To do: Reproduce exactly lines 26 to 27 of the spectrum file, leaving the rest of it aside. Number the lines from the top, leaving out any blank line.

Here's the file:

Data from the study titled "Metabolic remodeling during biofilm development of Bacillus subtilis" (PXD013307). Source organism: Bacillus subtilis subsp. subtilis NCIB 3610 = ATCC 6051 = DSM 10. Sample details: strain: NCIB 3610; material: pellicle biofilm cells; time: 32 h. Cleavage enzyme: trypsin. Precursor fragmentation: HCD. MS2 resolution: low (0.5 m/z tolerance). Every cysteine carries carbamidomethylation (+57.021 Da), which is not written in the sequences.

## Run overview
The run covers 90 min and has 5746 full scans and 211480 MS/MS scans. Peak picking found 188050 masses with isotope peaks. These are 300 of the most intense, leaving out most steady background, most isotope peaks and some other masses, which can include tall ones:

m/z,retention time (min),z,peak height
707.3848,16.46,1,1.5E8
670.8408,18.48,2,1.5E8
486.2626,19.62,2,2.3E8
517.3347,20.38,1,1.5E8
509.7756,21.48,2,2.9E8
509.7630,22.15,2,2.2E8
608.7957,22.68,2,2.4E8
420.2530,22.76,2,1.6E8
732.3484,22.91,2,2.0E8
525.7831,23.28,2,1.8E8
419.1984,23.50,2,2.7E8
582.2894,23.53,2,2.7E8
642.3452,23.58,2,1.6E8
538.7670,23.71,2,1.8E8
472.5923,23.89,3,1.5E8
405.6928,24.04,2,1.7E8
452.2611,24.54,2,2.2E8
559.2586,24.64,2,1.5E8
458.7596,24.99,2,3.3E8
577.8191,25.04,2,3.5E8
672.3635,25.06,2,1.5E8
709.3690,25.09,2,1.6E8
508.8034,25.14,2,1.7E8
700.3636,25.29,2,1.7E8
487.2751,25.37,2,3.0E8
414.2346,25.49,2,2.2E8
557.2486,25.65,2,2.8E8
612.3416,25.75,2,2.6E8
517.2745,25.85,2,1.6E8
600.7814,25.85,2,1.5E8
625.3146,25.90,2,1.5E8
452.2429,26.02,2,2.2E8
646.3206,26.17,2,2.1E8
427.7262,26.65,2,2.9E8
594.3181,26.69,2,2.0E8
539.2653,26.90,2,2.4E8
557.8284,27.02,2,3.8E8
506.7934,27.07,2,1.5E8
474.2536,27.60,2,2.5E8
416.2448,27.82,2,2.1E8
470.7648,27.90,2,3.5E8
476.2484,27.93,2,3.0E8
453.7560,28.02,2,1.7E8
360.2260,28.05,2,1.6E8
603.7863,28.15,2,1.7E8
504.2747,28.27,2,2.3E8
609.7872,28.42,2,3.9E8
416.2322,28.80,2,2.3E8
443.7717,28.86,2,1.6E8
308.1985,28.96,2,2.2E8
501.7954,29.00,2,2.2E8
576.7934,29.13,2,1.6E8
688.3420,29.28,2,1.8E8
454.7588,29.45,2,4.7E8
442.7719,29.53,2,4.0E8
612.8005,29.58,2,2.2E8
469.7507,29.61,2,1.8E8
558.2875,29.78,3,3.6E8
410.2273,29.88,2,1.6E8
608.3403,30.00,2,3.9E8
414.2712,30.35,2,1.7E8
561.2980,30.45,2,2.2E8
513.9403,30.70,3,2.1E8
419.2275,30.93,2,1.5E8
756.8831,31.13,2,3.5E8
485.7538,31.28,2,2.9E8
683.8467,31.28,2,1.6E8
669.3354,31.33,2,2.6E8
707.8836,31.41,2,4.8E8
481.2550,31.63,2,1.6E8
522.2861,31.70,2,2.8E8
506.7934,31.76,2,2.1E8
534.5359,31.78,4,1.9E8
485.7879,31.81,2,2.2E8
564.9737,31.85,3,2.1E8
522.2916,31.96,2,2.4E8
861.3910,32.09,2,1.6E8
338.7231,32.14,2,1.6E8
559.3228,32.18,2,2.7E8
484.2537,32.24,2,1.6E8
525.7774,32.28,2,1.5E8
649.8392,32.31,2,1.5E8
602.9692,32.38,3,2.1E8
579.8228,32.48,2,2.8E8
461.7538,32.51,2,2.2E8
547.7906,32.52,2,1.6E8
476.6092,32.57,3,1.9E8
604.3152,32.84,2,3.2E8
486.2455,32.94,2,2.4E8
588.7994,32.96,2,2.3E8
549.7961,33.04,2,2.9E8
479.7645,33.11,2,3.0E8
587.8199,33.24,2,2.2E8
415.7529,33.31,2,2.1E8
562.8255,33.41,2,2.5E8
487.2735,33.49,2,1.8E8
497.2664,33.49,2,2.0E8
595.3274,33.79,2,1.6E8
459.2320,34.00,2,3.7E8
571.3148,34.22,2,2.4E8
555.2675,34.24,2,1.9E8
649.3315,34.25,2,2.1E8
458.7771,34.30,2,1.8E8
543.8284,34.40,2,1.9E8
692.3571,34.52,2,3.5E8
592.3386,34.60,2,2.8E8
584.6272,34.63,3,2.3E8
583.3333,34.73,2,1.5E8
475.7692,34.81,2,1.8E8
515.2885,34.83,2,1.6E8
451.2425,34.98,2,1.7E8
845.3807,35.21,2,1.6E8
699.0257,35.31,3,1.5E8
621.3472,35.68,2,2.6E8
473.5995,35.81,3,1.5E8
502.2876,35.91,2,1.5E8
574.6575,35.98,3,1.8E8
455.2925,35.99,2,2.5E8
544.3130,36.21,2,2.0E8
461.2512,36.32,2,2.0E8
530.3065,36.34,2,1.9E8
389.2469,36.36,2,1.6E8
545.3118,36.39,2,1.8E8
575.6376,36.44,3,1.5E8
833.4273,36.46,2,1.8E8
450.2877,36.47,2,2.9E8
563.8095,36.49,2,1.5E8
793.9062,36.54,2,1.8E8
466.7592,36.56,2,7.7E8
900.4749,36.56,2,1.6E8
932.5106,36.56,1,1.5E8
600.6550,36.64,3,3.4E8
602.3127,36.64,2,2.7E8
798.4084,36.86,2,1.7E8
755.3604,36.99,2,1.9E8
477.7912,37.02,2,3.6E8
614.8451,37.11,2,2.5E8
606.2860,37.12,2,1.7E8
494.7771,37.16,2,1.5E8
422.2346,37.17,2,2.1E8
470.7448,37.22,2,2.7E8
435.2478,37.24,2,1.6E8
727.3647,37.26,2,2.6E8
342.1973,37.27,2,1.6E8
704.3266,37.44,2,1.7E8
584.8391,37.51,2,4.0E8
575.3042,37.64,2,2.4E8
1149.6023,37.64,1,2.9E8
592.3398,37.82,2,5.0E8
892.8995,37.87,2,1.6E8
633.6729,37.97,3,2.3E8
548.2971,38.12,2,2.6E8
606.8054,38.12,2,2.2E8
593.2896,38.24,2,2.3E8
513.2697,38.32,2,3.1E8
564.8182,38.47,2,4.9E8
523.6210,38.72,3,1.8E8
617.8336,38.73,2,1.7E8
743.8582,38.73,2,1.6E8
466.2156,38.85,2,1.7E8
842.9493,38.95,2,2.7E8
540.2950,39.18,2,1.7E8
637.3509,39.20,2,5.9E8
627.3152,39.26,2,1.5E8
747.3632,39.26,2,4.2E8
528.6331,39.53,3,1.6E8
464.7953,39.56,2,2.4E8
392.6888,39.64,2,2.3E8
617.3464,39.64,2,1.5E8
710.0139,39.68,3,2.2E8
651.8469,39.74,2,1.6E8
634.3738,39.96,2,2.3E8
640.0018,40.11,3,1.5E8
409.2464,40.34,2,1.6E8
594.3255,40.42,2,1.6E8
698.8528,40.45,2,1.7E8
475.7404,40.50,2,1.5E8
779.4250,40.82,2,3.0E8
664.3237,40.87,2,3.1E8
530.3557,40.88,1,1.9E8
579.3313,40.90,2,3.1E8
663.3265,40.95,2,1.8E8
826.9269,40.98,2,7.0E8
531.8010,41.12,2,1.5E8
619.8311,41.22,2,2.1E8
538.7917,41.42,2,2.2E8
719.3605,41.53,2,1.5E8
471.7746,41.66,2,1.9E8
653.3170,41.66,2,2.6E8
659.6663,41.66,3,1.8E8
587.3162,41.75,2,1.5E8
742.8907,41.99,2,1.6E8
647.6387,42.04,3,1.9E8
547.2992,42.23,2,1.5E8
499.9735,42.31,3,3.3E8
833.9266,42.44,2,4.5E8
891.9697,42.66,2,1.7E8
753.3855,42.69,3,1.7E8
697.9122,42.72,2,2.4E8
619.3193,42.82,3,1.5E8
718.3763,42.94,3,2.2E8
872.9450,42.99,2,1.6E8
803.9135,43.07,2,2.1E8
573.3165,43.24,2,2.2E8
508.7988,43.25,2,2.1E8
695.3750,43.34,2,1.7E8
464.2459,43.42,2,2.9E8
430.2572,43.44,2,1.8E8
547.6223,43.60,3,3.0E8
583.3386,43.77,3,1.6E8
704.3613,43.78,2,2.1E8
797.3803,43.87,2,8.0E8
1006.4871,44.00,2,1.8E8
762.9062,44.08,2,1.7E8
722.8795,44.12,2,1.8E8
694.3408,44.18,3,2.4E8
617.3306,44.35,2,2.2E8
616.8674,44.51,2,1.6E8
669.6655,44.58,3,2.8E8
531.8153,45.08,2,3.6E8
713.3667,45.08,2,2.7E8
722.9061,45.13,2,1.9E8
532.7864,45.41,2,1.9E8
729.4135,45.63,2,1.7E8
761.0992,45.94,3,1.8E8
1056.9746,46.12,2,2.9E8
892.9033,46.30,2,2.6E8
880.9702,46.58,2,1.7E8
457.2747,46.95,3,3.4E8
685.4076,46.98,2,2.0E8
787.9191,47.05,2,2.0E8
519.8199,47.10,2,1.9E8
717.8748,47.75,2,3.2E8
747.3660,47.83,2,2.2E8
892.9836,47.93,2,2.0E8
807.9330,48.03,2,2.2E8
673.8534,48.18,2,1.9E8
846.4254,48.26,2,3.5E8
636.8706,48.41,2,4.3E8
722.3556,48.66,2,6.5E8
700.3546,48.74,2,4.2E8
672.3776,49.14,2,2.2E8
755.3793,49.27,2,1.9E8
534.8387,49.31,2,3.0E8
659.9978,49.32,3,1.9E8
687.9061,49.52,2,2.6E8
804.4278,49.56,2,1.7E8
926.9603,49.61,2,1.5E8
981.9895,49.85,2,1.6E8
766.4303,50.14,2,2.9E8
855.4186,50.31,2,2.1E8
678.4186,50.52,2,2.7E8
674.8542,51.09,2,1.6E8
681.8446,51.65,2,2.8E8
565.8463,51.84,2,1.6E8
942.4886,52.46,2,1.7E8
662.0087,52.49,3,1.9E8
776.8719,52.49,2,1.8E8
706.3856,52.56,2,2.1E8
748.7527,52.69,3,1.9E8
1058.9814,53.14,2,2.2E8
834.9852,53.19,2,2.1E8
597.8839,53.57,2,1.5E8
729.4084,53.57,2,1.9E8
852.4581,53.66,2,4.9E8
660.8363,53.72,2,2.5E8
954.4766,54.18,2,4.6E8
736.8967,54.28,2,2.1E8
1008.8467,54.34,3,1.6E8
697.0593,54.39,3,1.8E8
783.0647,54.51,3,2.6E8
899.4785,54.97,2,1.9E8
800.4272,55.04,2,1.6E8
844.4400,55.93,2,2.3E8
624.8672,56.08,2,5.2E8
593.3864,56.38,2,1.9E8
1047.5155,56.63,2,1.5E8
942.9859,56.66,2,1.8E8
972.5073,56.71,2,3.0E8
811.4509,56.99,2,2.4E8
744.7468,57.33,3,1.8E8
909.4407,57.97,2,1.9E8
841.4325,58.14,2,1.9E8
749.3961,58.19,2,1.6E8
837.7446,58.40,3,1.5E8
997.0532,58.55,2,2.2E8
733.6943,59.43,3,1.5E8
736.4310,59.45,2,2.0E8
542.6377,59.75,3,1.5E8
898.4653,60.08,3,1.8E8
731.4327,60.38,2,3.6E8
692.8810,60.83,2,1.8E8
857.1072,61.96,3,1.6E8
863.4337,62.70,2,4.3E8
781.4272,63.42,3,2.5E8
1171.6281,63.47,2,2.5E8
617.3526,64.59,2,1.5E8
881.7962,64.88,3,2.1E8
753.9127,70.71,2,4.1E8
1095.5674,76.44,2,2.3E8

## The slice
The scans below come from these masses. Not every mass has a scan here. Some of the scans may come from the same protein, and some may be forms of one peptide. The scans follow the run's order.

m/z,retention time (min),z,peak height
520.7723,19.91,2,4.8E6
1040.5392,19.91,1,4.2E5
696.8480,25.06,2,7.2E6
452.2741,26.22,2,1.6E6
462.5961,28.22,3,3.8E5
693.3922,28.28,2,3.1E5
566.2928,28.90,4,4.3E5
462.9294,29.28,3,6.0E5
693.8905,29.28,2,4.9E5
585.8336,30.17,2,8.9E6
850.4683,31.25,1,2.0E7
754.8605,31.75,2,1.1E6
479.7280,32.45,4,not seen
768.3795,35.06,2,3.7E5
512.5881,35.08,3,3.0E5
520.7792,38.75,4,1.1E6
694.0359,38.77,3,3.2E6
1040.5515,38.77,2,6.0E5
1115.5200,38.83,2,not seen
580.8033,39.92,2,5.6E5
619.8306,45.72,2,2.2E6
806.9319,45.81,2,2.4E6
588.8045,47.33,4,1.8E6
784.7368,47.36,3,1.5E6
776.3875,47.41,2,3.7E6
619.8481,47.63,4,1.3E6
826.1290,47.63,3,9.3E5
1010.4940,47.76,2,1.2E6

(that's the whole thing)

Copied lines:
709.3690,25.09,2,1.6E8
508.8034,25.14,2,1.7E8